Considering a van conversion? After settling into van life full time for a little over 6 months, I have 3 ideas you should consider:
Quality sleep is super important to maintain physical and emotional health, daytime performance, and brain function (NIH, 2012). So, to me, designing a sleep space that fits people comfortably is really important. When designing my sleep space I made 2 errors: overcrowding and a short bed.
Because I am a particularly organized person, I pushed hard for lots of storage cabinetry and space during Amelia’s build. This included lining the sleep space with overhead cabinets. While I do not regret this organizational focus, I do think I compromised my tight sleep space. After tucking in a 6 inch thick memory foam mattress (so my bum would not hit bottom), I have about 16 inches of head space remaining. 16 inches in not much! The first few times I tried to crawl out of bed, my head developed a few lumps and bumps. Thankfully, I have subconsciously created a “duck first, then rise and shine” habit.
Next, Amelia is a 2500 170 Mercedes Sprinter van. Bare (without insulation and walls installed), she measures 79.7 inches wide. After the interior was finished, she measures roughly 66 inches wide. This means that unless a person is 66 inches or less, he/she will not fit horizontally comfortably. The bed also measures approximately 64 inches long. So if anyone taller than 64 inches tries to position themselves lengthwise, their feet will hang off of the edge. To remedy this dilemma, I tend to sleep diagonally and have plenty of room. 2 problems arise here. First, when more than one person tries to sleep on the bed there is not enough room. Having two bodies in this space is like fitting sardines in a can. There is no repositioning without almost giving the bed buddy a black eye or gut karate chop. Second, I believe the short bed might limit the resale value of Amelia (not that she is for sale, but I like to think ahead most of the time). Anyone taller than me may not want to have to sleep horizontally.
Sleep space lessons:
Less is More
Because I planned to live in my van full time, I chose to include as many bell and whistles as I could squeeze in. I opted to include a couch that turned into a guest bed, a full size kitchen, lots of cabinetry, and swivel chairs with a table. Most of those upgrades I am extremely happy with (especially my large fridge), but the one thing I wish I would have paid more attention to was my movable space. I found it was difficult to move freely around the cabin. Even dressing was a challenge because space was so tight. Simply walking down the isle, I would bump my hips on the counter. After much contemplation, I decided to take the couch out and see how its removal affected the floor plan. That was an agonizing decision. Made of a beautiful, quality grey micro suede material and foam cushioning, it was one of the beautiful features of the original van build. But, I love it gone! I love how much movable space I have gained! Now I have enough room to stretch out on the floor after a long day, stash extra gear, and dress without bumping into the counter. #vandog was bummed to loose her perch, but I made up for it by buying her a soft dog bed. Unfortunately for guests, they will now have to bring their own pad to sleep on the floor instead of the cozy bed, but it's a sacrifice I am willing to make!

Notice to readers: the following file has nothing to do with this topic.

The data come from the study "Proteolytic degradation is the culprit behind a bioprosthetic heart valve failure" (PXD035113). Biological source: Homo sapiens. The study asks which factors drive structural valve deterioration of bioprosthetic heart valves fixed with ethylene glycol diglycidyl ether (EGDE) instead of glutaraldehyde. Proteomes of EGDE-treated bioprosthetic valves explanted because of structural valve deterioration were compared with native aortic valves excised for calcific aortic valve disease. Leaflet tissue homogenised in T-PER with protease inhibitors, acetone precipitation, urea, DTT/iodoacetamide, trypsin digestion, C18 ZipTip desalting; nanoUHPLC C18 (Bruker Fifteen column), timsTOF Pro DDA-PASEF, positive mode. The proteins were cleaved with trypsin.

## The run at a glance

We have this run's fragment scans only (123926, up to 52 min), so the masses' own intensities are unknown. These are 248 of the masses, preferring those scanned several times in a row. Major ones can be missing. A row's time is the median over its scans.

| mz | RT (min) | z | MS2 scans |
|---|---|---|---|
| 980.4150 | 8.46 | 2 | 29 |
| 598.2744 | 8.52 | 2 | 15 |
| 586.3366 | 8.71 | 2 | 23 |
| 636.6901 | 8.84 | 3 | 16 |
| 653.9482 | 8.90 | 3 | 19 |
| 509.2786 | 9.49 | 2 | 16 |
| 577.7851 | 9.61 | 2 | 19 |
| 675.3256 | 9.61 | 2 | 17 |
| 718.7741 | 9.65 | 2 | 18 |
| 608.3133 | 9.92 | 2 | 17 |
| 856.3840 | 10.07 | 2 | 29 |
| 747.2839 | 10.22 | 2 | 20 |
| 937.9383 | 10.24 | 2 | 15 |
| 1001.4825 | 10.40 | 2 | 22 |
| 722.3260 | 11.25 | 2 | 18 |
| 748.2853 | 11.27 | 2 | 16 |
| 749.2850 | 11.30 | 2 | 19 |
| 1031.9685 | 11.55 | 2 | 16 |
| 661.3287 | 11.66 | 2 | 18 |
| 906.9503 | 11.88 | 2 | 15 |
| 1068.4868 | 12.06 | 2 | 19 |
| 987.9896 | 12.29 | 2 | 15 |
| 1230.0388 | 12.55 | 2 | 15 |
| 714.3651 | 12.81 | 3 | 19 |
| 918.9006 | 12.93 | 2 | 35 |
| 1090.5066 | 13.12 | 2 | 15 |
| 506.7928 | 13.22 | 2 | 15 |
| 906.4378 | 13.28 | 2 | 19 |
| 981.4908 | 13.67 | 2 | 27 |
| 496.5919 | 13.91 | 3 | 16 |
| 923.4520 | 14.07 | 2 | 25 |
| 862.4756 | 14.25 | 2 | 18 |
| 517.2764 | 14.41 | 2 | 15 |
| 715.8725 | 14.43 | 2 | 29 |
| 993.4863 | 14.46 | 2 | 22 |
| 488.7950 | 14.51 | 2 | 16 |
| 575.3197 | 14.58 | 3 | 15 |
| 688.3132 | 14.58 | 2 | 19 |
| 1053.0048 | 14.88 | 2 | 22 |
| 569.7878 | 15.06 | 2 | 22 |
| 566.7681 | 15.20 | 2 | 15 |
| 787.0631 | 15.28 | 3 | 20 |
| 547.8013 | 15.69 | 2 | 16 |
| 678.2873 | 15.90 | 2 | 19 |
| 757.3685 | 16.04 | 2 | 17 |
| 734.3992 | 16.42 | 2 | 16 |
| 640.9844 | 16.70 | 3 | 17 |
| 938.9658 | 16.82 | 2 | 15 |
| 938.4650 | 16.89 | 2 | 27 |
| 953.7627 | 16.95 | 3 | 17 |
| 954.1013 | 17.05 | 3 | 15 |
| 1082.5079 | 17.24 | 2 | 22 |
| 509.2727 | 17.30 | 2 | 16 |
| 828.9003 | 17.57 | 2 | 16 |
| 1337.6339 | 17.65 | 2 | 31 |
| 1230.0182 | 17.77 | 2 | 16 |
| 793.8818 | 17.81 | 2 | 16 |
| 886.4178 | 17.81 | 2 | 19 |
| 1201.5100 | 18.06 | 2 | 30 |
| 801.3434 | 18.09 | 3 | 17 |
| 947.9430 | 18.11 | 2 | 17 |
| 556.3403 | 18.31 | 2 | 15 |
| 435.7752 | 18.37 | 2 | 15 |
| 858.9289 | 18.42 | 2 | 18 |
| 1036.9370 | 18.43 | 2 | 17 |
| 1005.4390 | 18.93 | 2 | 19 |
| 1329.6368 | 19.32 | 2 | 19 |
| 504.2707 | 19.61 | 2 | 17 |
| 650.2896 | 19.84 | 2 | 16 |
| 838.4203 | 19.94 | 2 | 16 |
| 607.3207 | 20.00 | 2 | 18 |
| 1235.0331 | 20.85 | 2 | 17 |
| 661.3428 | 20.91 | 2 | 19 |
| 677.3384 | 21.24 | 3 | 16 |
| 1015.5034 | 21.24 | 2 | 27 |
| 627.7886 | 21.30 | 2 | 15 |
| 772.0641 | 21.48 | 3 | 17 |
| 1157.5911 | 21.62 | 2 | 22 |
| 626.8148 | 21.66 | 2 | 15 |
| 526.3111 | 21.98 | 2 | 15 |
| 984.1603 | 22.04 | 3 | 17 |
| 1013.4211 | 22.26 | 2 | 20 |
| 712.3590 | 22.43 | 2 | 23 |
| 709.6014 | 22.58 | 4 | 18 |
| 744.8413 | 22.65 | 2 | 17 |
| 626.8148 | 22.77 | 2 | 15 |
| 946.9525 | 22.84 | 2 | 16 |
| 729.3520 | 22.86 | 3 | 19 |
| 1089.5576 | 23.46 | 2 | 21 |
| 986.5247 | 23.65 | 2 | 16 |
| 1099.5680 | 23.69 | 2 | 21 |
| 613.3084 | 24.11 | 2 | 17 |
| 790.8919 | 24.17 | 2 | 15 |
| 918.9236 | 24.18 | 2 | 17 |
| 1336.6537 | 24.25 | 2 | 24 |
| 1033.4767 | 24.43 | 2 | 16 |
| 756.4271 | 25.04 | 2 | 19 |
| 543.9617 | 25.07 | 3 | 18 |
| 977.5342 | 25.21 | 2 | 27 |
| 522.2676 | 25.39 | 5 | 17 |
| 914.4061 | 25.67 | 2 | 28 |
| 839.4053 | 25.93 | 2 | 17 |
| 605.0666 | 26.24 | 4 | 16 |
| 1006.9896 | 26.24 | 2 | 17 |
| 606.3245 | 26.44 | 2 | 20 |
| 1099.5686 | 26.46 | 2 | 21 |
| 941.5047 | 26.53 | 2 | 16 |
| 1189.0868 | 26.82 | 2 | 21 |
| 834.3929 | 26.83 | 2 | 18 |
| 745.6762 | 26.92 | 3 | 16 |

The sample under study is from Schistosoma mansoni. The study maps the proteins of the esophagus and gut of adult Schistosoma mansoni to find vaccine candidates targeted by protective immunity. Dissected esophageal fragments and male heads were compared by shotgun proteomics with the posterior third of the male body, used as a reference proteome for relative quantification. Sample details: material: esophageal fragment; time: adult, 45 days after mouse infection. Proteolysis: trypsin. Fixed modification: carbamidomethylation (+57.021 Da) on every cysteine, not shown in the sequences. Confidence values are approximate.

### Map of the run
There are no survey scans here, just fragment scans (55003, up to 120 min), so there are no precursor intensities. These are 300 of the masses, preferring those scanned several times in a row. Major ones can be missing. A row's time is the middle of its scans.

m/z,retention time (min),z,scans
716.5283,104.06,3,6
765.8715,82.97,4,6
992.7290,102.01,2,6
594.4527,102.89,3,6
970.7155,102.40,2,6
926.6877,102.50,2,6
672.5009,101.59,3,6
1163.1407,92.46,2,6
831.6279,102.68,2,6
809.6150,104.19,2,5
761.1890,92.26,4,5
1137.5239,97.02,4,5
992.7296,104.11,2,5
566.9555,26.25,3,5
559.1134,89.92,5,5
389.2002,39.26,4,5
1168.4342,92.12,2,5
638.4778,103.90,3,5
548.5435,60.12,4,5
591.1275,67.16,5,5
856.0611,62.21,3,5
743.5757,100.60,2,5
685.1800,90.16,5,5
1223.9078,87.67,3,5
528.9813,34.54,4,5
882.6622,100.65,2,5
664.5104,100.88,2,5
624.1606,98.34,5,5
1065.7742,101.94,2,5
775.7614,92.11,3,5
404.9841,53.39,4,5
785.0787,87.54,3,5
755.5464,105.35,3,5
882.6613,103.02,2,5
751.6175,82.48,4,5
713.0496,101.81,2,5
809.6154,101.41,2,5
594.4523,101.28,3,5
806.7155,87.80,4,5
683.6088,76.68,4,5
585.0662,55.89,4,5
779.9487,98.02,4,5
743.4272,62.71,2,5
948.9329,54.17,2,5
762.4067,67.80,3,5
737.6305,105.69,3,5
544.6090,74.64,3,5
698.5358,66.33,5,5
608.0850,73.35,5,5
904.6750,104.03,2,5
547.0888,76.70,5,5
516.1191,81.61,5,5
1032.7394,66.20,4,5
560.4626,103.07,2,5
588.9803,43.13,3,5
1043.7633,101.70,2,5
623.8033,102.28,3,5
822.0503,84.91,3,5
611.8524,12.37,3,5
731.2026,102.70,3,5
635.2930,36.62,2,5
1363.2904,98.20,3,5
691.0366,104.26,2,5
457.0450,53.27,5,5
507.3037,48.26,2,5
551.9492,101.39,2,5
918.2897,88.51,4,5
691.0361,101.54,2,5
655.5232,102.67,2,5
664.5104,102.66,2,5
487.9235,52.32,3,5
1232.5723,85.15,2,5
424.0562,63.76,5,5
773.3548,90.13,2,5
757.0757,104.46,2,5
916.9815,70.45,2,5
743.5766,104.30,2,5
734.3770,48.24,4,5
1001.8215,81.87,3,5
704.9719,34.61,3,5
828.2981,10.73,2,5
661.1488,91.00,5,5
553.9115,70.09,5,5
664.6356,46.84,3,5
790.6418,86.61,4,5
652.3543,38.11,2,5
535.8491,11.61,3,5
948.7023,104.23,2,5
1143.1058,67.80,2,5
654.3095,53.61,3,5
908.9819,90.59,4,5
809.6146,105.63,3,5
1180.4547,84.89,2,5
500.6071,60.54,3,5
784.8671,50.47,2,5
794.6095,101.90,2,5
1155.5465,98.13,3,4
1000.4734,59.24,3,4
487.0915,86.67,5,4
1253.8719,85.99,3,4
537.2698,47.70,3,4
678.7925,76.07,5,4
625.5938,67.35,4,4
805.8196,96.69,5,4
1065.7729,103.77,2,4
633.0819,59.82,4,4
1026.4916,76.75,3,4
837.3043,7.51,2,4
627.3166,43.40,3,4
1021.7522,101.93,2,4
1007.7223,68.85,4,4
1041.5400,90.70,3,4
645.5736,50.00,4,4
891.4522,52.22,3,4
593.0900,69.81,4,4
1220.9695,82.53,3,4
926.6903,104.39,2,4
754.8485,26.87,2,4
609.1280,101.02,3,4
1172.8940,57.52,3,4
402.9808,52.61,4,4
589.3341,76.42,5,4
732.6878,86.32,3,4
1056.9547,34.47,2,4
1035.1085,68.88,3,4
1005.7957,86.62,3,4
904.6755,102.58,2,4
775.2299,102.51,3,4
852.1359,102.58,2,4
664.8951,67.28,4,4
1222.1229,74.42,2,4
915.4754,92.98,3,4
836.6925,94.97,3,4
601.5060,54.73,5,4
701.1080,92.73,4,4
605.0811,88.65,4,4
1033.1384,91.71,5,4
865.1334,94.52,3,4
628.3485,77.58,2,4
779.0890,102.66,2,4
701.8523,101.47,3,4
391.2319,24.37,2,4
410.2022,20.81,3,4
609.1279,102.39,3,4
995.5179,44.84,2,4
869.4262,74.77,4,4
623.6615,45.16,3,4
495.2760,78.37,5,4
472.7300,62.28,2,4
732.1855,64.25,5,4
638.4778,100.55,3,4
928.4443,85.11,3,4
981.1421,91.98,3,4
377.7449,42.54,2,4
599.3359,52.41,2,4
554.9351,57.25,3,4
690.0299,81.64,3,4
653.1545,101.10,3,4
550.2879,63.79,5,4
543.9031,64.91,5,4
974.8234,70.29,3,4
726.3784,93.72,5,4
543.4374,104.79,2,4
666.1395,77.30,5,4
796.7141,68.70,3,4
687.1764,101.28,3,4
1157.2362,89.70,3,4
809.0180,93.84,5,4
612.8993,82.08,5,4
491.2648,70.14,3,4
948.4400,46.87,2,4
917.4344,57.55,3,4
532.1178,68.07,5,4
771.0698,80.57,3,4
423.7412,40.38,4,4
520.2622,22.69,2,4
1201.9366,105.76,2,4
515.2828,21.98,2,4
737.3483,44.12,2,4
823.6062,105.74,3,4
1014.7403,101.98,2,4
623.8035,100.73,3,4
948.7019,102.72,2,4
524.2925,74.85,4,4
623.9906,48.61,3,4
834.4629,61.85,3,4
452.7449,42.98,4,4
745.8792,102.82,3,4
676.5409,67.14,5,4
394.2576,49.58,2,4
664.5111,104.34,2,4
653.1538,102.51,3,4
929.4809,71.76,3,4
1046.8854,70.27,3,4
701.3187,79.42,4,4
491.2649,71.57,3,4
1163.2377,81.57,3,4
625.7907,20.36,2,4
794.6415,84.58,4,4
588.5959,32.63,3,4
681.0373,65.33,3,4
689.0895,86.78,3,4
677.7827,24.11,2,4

Consider a 4x4
(Especially if you live in 4 seasons)
When I bought Amelia, I researched a plethora of van options, types, and specs. I decided for budget reasons to forgo the 4x4 upgrade (it was roughly a $10,000 difference in van price). The dealership dude mentioned “UPS” and “Fedex” have been using Mercedes sprinters for years in places with severe weather conditions (l am pretty sure he name dropped Alaska) with no problems. I bought into his pitch and went for the rear wheel drive only. After weathering half of a winter here in North Idaho, I really, really wish I would have upgraded to the 4x4. Chains are frustrating and time consuming to apply. There is no denying the security that a four wheel drive vehicle with solid tires brings in snowy, icy, and slushy conditions. There is a company out there that can convert 2 wheel drive vehicles into 4 wheel drive, but the cost is not insignificant. I highly suggest considering a 4x4 rig if you live in an area that receives anything other than mild weather conditions. Peace of mind is worth the extra cost.
Amelia’s floor plan is amazing. I have all of the storage I need and I love it, but I am reminded again and again that sometimes “less is more.” I read somewhere, “you do not live in your van, but out of it.” I mostly agree with that statement, but you will probably spend some time hanging out inside away from the elements, so make sure you pay attention to the space you allow for yourself to move about.
Cheers till next time!
“Minimalism is about creating space
to live simply and meaningfully;
it’s about living intentionally.”
-Laurie Buchanan, PhD-
National Heart, Lung, and Blood Institute (NIH). (February 22, 2012). Why sleep is important. Retrieved January 17, 2017 from https://www.nhlbi.nih.gov/health/health-topics/topics/sdd/why
This is the story of life with "Amelia" my 170 Mercedes-Benz Sprinter van home. The adventure is just beginning. Join me as I share experienes and van lessons.
Check Out My